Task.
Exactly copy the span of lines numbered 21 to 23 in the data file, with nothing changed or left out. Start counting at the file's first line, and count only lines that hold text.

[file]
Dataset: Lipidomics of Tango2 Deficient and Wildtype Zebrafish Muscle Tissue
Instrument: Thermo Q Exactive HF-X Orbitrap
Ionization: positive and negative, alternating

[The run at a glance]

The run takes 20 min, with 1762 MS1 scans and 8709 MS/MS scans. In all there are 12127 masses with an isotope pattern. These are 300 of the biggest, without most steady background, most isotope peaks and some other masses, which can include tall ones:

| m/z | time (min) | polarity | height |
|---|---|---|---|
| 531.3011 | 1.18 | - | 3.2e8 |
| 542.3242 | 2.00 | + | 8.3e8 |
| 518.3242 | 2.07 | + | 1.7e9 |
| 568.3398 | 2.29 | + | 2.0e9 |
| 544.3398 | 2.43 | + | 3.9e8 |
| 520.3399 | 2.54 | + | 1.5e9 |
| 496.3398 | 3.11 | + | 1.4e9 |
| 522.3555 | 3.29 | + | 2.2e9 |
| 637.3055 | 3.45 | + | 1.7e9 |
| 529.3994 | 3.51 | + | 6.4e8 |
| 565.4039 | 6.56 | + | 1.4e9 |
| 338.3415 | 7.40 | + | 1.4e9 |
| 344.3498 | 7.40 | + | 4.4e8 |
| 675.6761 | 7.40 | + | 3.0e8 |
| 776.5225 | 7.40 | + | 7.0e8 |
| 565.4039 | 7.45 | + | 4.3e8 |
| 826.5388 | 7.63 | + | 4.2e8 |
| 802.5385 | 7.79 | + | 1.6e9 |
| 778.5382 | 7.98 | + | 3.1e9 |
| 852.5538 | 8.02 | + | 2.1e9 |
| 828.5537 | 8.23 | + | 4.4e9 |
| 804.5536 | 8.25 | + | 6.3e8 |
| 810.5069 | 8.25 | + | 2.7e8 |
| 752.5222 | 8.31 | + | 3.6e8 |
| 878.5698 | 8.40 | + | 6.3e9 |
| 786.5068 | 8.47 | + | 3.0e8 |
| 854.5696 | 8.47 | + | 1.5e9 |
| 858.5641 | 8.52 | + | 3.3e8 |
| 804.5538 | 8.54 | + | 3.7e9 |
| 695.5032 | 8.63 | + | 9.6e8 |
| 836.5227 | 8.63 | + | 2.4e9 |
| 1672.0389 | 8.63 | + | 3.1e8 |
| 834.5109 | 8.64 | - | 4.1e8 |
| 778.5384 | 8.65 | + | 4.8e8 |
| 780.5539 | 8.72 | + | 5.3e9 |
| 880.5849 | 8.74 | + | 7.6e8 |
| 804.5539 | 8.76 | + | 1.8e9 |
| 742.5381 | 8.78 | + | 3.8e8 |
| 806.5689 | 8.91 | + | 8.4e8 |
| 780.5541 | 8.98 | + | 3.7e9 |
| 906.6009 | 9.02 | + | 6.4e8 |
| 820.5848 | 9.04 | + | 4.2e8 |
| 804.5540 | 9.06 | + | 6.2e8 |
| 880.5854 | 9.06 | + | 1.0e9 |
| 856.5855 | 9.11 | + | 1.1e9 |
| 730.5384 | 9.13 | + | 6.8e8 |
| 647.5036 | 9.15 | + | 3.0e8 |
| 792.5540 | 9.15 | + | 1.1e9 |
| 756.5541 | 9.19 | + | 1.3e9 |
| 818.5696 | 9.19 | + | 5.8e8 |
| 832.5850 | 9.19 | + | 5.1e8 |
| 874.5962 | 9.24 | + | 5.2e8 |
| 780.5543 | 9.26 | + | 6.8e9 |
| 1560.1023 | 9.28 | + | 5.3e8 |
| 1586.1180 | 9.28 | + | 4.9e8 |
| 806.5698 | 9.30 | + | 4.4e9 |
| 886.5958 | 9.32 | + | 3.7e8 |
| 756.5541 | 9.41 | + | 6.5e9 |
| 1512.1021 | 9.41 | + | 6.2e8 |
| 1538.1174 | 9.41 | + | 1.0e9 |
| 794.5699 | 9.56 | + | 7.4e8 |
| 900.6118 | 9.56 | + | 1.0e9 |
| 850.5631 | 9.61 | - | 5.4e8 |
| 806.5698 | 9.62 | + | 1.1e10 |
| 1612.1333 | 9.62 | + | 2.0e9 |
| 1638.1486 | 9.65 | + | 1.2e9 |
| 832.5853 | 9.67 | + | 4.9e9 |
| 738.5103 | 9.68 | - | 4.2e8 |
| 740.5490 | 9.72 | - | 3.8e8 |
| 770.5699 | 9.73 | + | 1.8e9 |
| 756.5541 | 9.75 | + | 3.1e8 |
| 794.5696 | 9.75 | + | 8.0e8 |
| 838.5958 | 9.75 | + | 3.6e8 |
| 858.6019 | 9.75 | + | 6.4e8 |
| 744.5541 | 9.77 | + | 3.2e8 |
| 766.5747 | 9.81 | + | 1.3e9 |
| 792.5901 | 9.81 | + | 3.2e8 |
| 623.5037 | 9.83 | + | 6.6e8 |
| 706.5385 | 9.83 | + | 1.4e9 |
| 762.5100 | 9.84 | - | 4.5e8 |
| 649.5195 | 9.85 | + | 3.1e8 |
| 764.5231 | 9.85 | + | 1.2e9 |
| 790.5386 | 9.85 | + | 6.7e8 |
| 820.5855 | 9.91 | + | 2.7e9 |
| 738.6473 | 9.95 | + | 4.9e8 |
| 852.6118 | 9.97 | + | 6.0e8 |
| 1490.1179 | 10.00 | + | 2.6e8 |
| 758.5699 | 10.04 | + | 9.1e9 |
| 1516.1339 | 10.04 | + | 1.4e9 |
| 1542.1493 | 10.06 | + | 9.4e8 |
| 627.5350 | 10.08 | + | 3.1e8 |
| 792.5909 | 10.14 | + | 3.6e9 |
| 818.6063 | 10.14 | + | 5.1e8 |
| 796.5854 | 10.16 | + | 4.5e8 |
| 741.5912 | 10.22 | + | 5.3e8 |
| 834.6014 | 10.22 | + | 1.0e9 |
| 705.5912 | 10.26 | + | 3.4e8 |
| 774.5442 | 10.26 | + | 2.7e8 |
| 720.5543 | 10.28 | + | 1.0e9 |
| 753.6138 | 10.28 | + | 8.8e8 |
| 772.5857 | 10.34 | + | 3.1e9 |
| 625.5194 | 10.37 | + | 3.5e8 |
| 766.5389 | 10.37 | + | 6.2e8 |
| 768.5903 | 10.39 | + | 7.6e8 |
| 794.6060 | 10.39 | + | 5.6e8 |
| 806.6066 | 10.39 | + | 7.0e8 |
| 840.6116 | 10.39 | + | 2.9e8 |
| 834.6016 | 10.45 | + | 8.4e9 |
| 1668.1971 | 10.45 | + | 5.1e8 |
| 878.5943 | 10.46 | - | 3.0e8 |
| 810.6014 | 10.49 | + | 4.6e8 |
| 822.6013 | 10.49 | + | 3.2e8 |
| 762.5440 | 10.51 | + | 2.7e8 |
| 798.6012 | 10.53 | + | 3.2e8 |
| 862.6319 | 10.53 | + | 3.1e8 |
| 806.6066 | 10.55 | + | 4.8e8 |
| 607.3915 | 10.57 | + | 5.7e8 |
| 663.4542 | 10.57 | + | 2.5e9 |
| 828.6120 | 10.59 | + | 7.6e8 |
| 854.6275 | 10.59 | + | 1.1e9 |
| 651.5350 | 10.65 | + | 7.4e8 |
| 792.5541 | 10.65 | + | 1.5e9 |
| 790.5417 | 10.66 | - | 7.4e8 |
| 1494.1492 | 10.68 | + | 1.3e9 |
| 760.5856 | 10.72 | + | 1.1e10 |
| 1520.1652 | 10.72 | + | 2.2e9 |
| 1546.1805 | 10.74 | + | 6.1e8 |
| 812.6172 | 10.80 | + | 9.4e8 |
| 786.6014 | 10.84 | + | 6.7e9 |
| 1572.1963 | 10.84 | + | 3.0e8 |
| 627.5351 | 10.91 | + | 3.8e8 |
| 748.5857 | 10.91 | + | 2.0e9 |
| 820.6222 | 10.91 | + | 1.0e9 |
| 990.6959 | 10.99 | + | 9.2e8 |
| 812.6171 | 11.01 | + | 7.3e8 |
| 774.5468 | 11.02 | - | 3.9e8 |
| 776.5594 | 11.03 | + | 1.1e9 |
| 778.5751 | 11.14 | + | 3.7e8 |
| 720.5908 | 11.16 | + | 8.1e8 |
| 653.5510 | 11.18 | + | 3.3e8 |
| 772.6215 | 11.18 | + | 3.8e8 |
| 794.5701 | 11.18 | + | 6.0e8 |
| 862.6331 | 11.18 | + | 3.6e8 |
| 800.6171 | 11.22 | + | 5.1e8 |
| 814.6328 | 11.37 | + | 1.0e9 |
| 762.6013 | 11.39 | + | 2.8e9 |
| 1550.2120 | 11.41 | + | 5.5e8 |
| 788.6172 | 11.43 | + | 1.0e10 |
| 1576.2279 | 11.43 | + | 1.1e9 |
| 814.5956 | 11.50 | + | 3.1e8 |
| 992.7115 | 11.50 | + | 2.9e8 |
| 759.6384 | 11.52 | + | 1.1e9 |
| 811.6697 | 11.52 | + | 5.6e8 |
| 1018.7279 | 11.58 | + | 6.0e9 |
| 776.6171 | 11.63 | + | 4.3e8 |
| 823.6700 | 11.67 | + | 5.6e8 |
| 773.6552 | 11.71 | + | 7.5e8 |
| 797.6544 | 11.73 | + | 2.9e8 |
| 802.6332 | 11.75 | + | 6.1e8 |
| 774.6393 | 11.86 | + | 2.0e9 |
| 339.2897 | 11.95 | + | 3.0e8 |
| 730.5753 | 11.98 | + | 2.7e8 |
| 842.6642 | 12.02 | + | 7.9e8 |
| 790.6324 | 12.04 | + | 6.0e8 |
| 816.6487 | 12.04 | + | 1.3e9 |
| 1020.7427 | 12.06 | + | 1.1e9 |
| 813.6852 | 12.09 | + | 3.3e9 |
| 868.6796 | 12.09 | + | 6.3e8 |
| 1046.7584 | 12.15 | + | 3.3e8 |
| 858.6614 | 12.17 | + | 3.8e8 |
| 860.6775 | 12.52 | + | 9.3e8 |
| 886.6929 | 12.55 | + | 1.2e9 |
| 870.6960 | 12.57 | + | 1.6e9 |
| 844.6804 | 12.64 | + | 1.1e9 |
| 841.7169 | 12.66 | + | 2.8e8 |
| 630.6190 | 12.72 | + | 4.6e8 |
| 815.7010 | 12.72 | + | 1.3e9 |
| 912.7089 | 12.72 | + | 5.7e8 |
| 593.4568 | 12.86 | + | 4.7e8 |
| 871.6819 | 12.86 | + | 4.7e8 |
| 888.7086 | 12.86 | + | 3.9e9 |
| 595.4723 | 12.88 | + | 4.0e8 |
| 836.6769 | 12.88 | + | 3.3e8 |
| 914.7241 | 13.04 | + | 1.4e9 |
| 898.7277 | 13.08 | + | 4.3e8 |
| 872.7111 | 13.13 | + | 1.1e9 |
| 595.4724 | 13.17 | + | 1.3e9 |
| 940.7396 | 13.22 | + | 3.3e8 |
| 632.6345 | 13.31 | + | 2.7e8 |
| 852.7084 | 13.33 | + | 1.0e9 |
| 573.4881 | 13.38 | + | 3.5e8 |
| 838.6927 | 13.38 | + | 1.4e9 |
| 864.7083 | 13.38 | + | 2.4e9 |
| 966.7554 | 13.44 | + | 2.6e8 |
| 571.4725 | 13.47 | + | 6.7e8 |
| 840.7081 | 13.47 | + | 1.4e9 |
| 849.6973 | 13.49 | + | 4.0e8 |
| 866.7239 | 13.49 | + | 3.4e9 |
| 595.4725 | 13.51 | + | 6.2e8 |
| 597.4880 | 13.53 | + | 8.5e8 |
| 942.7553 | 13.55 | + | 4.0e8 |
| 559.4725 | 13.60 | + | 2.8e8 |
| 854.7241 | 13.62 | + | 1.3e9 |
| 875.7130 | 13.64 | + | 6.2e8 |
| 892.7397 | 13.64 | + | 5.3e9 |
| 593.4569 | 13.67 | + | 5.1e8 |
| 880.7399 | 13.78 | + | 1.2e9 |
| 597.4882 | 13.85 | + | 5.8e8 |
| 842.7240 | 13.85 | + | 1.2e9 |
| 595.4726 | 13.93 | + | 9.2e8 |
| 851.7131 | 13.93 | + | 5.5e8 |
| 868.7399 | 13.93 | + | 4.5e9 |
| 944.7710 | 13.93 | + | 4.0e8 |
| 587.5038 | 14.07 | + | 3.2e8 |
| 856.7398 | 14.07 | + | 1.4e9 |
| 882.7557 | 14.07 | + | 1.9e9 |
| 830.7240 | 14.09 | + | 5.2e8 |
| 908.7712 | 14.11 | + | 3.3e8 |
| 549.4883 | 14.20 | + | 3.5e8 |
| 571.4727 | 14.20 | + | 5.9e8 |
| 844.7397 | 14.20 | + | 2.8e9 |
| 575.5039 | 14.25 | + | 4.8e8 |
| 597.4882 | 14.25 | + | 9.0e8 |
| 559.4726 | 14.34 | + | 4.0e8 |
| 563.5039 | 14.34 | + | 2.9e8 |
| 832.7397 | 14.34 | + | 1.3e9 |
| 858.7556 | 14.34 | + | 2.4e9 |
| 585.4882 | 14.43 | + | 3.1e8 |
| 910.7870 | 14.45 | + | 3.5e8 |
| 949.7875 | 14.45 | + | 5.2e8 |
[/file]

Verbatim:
| 675.6761 | 7.40 | + | 3.0e8 |
| 776.5225 | 7.40 | + | 7.0e8 |
| 565.4039 | 7.45 | + | 4.3e8 |